National Geographic : 1938 Jan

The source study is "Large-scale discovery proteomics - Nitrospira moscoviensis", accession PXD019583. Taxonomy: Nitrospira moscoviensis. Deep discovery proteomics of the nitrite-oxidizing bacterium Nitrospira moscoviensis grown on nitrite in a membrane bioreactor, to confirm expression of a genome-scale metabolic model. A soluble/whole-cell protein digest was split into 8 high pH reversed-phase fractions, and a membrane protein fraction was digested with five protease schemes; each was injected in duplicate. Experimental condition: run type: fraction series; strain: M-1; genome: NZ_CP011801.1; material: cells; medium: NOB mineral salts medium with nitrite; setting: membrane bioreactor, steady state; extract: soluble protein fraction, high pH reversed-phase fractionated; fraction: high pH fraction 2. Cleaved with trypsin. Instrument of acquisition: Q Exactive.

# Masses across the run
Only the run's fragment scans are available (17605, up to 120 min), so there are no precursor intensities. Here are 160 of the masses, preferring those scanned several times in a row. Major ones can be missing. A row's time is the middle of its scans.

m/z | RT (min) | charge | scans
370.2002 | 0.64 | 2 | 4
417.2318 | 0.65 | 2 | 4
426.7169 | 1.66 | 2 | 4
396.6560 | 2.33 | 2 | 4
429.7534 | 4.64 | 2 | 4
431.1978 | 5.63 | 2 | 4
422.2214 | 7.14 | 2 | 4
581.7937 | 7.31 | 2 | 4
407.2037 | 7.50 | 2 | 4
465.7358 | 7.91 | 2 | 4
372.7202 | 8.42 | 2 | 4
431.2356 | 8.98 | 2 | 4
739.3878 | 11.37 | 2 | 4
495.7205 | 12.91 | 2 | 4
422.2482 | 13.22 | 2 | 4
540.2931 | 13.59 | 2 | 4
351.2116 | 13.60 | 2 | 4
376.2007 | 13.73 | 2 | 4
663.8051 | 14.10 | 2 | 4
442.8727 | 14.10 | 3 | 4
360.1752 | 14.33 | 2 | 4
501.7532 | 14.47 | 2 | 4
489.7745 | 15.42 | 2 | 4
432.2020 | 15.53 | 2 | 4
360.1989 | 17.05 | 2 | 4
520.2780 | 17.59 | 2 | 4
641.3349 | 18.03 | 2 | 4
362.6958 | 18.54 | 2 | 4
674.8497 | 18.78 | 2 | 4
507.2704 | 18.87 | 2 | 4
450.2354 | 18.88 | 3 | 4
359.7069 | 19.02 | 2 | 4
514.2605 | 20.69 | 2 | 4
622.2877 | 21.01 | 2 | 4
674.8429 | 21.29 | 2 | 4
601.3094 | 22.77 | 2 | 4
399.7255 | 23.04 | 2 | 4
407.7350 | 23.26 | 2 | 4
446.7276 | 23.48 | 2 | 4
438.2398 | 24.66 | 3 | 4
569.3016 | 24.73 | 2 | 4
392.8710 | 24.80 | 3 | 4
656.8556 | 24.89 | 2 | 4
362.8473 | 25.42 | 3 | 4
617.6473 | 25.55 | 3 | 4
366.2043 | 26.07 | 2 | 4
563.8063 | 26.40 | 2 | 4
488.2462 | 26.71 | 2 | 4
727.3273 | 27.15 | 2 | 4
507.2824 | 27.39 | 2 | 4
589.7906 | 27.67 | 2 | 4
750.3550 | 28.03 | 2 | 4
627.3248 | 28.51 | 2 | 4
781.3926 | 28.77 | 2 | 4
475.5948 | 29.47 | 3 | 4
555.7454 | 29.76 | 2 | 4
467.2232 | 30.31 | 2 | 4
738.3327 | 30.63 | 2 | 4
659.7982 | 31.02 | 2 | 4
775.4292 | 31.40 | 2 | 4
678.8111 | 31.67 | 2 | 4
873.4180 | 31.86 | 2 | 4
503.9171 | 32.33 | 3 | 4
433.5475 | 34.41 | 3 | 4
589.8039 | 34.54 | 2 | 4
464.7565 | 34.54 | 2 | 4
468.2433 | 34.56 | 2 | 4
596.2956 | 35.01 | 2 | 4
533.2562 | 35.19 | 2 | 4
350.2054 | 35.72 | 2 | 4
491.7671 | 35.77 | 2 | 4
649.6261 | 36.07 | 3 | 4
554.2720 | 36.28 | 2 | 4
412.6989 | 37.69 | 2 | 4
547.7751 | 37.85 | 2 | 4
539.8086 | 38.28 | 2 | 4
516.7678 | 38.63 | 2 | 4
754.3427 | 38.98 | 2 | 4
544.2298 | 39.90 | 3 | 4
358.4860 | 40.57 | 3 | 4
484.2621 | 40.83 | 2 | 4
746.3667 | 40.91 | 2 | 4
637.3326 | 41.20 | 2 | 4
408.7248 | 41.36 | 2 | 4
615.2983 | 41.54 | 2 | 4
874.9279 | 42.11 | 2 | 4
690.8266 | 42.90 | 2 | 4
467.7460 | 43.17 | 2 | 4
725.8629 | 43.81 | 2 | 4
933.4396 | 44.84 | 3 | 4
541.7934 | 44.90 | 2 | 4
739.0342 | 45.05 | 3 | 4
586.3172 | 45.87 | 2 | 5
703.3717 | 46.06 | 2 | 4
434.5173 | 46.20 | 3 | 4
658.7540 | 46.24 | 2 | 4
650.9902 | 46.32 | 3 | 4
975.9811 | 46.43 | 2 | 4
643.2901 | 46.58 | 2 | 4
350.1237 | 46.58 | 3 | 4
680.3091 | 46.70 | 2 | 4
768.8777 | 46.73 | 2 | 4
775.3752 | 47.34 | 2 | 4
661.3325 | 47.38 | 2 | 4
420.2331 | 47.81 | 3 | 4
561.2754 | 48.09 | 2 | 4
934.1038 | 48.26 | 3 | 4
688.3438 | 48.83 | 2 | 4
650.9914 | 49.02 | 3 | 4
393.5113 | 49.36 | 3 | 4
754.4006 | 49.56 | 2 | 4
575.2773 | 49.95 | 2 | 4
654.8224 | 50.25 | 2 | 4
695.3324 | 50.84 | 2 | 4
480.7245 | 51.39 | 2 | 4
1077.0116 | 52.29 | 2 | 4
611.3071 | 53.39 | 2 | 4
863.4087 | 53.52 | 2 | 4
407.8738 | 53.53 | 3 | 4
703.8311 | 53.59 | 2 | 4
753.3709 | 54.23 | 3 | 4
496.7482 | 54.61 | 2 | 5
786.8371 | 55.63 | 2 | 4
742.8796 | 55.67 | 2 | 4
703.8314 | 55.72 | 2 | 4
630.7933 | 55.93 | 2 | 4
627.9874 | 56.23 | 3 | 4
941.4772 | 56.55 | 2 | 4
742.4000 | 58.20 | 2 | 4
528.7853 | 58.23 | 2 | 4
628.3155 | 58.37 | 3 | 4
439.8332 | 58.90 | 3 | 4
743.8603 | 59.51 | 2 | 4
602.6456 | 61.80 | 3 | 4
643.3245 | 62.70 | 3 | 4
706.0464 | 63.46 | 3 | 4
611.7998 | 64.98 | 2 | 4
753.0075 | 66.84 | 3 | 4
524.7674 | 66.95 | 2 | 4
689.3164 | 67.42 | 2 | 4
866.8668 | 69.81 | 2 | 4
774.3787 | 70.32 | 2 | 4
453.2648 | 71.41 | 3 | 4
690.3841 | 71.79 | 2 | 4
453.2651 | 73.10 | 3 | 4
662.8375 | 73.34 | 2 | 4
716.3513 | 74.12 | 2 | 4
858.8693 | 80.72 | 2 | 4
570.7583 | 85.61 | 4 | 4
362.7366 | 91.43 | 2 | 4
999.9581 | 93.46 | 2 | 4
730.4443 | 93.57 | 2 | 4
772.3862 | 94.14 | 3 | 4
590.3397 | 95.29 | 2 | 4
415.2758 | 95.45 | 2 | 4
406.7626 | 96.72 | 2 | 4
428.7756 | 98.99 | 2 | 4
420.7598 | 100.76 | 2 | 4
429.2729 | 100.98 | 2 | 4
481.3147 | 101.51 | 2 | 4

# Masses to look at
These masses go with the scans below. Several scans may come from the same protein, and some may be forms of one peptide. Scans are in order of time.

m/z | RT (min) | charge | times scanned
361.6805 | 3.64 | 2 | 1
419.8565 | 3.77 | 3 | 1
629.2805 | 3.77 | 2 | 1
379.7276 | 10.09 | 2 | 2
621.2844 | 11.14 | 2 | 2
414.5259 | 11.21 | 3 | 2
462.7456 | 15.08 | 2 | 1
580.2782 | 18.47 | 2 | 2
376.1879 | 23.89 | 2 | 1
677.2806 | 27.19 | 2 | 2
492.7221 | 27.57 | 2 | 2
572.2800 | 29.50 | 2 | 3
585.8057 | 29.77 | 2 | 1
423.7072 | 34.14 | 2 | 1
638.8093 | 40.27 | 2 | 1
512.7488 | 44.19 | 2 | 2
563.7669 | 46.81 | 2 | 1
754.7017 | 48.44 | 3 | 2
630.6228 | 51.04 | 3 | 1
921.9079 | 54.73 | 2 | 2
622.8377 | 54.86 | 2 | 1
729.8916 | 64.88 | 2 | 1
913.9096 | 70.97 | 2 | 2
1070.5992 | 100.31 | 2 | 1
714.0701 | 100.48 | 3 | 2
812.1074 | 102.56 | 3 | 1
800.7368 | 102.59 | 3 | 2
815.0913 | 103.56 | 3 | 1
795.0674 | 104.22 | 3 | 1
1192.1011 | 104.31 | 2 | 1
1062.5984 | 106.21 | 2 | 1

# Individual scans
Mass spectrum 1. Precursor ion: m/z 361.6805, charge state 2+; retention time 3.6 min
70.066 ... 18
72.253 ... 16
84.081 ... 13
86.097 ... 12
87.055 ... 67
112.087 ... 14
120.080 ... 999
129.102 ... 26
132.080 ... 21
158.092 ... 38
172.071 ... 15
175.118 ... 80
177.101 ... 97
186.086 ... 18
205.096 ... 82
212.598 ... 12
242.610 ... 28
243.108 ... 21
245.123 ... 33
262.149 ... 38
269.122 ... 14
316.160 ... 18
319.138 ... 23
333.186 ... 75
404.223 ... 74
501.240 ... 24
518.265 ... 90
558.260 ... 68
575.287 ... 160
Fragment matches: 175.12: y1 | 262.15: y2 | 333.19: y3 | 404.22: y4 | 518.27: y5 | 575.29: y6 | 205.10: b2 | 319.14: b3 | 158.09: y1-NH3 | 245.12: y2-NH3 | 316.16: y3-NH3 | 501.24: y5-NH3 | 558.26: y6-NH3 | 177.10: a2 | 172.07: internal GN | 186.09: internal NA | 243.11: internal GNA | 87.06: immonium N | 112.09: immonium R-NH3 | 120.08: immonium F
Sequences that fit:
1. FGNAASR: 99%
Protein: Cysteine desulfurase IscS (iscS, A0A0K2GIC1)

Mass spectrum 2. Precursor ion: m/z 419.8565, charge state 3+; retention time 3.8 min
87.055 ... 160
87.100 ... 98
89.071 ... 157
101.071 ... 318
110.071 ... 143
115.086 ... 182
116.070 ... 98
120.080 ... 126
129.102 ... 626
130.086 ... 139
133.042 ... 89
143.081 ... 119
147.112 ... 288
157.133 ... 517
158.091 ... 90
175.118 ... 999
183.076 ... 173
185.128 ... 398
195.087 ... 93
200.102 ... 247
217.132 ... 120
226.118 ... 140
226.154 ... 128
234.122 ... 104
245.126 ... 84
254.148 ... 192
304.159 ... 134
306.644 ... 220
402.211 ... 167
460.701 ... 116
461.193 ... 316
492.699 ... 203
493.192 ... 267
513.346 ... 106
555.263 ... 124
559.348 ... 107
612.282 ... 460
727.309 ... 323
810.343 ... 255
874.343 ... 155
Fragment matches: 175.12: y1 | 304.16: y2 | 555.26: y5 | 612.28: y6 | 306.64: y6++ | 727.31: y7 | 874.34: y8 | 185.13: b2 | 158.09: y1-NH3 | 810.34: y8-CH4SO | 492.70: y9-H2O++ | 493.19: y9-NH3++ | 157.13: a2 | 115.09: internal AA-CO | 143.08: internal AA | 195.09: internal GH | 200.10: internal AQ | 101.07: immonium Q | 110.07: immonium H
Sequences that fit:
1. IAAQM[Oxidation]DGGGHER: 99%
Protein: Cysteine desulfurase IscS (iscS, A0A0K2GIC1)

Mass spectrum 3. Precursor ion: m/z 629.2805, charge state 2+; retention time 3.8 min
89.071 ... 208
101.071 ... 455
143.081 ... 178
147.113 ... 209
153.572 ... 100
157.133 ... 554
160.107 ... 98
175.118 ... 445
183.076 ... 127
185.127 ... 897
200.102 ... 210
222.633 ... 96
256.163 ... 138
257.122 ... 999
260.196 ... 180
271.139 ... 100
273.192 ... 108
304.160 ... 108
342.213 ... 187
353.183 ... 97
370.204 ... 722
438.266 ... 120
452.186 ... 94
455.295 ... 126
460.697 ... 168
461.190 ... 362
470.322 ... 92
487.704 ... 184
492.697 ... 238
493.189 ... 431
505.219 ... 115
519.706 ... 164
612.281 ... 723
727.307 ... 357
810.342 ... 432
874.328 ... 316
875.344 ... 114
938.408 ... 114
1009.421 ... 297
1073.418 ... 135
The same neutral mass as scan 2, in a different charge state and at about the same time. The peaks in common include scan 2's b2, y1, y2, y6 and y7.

THE NATIONAL GEOGRAPHIC MAGAZINE Photograph by Mary A. Nourse BUS GIRLS PERFORM EVERY DUTY FROM "REDCAP" TO "BARKER" While the crowd of sight-seers is visiting the Diet Building in Tokyo, these two young women enjoy a period of leisure from their duties of baggage shifting or giving travelogues. They are smiling and alert, proffering many services that make travel pleasant in Japan (page 116). leather styles), caps and hats, candy, sta tionery, notions, or what not (page 112). One day while shopping we went to a counter where they were displaying fancy brocade bags. The clerk stood smilingly by as we looked over her stock in the case. When we indicated we should like to see more, she was still pleasant but seemed not to understand that we wanted to see other stock than that already on display. Finally my friend went behind the counter and began pulling down other bags. When in the end she bought a dozen, all the neighboring clerks crowded around in great excitement. Time and again we noticed this strange touching but not mingling of East and West. The department stores have modern equip ment like those in New York or Chicago, but the reluctance to show goods follows the old Oriental habit. Often I have en- countered in both China and Japan this dis inclination to show goods from the shelves. I enjoyed an interesting evening visiting some night classes at the Tokyo Y. W. C. A., which is under the management of an American woman. The classes were varied: traditional tea ceremony and flower arrangement; cooking, both Japanese and foreign; English; typewriting, and sewing. STUDYING ENGLISH FOR THE OLYMPIC GAMES IN 1940 The Japanese secretary took me to visit an English class composed of department store clerks. When I asked them why they studied English, one replied that she must know English for the Olympics which will be held at Tokyo in 1940. Another ex plained that when foreign women came to the store she was sent to different depart ments with them as interpreter.